Apple Slapped with $6.6M Fine After ‘Error 53’ Investigation in Australia

Apple on Monday was slapped with a $6.6 million (AUS$9 million) fine by an Australian court after it was determined by a local consumer rights advocacy group that the Cupertino tech-giant’s response to the infamous ‘Error 53’ scandal of 2015-2016 was not only inconsistent with the company’s own policies, but also violated Australian consumer protection laws.

Previously, the Australian Competitor and Consumer Commission (ACCC) lodged a series of complaints on behalf of Apple consumers, which were centered around the Error 53 message. In case you need a refresher, Apple’s Error 53 fiasco materialized when some iPhone and iPad devices serviced by third-party repair shops became bricked after their owners attempted to download the newest iOS software update.

Key Findings

The ACCC determined that between February, 2015 and February, 2016, Apple knowingly misinformed “at least 275 Australian consumers” beset by the Error 53 messages that their iPhone or iPad is no longer eligible for a resolution if the device had been repaired by a third-party provider at some point in time.

“If a product is faulty, customers are legally entitled to a repair or a replacement under the Australian Consumer Law, and sometimes even a refund,” said ACCC Commissioner Sarah Court of the group’s findings, noting that “Apple’s representations led customers to believe they’d be denied a remedy for their faulty device because they used a third party repairer.”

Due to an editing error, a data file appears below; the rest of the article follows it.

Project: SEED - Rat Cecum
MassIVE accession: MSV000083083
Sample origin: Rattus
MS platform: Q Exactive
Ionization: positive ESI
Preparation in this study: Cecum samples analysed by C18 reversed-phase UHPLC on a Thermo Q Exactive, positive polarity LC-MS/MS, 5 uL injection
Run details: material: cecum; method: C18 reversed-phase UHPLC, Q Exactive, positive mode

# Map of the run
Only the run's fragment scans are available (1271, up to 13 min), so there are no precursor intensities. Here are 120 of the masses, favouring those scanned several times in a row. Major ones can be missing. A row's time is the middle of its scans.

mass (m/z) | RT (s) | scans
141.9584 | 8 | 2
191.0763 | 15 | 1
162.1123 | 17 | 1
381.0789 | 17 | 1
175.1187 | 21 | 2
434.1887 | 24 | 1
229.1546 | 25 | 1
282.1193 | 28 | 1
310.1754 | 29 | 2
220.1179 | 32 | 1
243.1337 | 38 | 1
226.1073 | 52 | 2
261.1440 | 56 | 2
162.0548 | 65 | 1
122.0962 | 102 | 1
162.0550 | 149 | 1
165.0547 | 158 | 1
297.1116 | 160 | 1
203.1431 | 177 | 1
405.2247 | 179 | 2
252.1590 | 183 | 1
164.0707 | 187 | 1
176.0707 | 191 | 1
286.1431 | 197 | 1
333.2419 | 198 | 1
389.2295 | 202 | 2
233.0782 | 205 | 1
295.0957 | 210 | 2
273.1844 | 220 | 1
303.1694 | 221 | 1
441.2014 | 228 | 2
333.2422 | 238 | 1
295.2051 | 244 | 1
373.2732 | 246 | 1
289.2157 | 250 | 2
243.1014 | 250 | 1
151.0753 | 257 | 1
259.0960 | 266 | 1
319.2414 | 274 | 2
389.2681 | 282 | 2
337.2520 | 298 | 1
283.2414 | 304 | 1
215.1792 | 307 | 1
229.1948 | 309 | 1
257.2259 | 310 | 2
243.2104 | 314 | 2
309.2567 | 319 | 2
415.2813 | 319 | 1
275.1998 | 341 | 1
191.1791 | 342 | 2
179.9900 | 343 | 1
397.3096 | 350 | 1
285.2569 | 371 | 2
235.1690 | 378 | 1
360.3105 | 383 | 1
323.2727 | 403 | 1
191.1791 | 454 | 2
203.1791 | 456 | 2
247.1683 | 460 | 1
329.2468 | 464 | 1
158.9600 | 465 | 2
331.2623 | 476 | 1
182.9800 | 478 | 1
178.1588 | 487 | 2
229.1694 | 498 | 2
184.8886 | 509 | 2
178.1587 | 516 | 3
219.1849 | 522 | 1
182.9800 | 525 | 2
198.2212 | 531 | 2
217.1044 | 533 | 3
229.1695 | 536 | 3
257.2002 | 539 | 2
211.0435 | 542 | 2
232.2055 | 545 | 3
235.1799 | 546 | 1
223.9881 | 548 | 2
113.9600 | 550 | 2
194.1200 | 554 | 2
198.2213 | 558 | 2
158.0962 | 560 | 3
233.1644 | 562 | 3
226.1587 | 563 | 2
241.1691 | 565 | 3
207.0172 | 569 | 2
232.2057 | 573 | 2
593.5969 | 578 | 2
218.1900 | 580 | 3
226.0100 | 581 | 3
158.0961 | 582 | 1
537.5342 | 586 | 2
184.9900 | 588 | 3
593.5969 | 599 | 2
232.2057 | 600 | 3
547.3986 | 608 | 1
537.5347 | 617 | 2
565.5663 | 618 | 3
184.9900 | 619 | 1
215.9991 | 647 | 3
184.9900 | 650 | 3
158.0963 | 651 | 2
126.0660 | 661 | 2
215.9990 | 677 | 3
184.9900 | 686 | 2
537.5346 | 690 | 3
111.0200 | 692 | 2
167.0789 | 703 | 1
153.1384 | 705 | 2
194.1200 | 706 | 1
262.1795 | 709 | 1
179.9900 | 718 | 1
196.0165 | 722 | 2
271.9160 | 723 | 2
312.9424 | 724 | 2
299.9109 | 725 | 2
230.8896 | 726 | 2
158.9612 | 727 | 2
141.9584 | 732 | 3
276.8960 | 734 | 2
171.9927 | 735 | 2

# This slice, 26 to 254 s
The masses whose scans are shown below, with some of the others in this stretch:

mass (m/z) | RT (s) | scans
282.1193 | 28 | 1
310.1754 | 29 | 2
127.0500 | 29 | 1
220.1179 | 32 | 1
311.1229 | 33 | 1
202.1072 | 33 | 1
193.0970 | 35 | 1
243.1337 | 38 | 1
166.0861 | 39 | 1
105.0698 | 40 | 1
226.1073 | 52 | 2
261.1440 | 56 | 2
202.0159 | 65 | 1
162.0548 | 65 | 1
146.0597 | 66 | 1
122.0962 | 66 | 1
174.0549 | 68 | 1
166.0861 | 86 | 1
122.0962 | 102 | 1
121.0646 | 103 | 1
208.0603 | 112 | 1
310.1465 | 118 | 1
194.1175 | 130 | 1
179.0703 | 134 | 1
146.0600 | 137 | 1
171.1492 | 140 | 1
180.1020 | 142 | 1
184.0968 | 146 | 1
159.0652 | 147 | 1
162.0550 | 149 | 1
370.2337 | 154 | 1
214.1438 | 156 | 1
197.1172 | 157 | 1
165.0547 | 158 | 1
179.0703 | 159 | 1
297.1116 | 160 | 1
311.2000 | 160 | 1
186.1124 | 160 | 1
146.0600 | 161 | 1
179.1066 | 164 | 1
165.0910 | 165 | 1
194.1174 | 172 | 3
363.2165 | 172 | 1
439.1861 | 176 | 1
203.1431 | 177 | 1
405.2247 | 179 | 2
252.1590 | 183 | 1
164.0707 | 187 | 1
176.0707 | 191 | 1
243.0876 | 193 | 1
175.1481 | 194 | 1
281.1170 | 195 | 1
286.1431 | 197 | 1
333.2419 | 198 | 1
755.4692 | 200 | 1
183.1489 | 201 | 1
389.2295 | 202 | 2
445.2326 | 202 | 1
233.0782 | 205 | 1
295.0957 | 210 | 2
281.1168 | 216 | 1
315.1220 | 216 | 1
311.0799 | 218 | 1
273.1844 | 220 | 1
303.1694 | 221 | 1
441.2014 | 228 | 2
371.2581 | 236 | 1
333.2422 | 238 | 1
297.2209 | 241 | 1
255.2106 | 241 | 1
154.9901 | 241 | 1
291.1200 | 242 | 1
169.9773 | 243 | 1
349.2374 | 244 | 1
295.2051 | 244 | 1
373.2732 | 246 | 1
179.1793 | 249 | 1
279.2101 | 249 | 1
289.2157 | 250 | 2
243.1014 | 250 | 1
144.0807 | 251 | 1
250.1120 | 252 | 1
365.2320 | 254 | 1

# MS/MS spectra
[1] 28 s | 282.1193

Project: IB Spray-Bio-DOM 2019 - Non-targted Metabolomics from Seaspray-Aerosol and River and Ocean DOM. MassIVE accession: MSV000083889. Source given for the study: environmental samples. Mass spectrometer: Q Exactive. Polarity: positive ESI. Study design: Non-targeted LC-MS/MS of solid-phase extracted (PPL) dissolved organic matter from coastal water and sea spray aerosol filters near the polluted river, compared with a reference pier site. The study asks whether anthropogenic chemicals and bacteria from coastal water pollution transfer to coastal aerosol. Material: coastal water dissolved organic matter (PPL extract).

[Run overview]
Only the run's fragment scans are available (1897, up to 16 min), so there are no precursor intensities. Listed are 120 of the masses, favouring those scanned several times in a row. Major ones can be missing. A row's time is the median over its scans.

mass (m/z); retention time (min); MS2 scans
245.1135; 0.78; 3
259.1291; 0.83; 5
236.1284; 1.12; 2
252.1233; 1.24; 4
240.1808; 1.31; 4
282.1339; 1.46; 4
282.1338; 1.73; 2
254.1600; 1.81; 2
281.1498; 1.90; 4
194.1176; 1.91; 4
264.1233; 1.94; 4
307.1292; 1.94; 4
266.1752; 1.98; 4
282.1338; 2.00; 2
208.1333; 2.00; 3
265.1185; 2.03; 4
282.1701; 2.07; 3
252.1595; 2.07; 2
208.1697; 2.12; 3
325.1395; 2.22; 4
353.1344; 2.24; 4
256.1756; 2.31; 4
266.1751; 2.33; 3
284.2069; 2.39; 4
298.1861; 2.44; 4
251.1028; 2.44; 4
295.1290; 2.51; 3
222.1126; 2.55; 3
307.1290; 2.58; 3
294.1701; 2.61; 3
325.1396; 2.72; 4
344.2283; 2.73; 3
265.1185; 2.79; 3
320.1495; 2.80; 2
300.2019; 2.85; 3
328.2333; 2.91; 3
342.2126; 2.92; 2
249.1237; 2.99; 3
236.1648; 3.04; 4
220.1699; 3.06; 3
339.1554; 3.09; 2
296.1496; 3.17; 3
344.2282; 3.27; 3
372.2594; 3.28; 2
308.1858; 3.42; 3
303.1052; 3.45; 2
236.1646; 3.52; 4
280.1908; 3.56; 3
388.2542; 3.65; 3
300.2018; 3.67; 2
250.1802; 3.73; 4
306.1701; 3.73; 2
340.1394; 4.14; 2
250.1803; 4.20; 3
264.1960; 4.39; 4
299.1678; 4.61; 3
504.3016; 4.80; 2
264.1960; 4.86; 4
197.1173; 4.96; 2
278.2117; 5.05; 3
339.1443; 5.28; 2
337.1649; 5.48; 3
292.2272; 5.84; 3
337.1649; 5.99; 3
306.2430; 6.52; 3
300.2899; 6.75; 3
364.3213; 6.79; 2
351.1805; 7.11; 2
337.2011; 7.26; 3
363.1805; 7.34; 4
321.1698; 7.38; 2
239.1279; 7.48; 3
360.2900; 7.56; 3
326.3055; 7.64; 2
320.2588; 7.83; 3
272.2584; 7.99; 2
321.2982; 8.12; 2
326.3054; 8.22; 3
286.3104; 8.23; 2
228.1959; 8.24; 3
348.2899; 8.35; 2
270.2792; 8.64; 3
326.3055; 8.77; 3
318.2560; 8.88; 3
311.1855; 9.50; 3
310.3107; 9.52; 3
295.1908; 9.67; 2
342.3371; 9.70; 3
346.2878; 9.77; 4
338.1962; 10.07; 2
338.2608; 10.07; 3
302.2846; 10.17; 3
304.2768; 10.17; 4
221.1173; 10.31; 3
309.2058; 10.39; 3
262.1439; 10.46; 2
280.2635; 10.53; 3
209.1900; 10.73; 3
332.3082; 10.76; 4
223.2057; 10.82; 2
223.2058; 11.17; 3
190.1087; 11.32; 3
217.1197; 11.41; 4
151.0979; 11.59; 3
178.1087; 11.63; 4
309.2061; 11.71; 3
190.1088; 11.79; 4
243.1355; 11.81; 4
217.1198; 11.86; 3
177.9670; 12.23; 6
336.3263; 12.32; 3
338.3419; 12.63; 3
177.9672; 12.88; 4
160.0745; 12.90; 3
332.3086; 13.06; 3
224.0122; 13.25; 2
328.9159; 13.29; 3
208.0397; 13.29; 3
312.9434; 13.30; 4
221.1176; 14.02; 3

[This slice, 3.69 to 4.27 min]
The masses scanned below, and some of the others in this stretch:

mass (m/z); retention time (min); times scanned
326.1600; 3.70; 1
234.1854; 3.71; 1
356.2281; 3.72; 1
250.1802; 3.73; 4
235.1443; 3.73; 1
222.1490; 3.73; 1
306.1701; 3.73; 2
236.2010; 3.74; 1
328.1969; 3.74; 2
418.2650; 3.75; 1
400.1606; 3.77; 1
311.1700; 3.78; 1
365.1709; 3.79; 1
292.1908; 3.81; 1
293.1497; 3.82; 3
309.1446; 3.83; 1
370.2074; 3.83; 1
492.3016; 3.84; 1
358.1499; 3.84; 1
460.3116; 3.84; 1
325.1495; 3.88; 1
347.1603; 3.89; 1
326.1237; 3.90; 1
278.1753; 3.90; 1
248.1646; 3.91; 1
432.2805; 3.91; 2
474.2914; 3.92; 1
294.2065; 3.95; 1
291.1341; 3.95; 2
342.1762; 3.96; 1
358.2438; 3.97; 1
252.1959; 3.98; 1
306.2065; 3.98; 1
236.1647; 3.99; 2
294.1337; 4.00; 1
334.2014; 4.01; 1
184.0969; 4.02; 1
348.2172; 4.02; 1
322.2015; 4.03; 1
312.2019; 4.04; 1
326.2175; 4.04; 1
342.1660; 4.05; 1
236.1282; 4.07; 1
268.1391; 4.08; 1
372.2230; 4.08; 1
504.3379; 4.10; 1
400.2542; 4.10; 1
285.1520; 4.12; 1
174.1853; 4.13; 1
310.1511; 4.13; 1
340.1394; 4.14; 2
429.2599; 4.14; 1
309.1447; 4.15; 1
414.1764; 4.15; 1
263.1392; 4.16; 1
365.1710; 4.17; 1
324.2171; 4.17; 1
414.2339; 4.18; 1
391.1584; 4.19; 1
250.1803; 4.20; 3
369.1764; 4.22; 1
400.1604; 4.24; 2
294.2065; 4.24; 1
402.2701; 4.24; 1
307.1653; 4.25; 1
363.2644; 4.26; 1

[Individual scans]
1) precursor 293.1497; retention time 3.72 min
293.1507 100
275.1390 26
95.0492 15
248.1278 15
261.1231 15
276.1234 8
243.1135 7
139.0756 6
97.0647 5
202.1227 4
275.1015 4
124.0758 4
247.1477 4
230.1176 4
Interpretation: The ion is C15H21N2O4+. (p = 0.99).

“The Court declared the mere fact that an iPhone or iPad had been repaired by someone other than Apple did not, and could not, result in the consumer guarantees ceasing to apply, or the consumer’s right to a remedy being extinguished.”

Notably, the ACCC said, it was only after they contacted Apple in regards to the company’s Error 53 response that an official outreach program was implemented by Apple in order to justly compensate consumers whose iPhone or iPad became inoperable amid the Error 53 fiasco, noting that Apple extended roughly 5,000 offers of resolution to affected consumers in the country.

Another part of the ACCC’s findings was that Apple, in rectifying these issues, was found to be providing customers with refurbished iPhones or iPads as replacements, when Australian Consumer Law clearly dictates that the company must either provide brand-new replacements, or a full refund, in cases where one is requested by the consumer.

“If people buy an iPhone or iPad from Apple and it suffers a major failure, they are entitled to a refund. If customers would prefer a replacement, they are entitled to a new device as opposed to refurbished, if one is available,” Court’s statement added.

Ultimately, the Australian court maintained that the U.S.-based Apple, Inc. be held accountable for the “slop job” executed on Australian soil, saying in the statement that “Global companies must ensure their returns policies are compliant with the Australian Consumer Law, or they will face ACCC action.”

In response to the judgment, an Apple spokesperson alluded to “very productive conversations with the ACCC about this” in an emailed comment to Reuters, without delving into any other detail.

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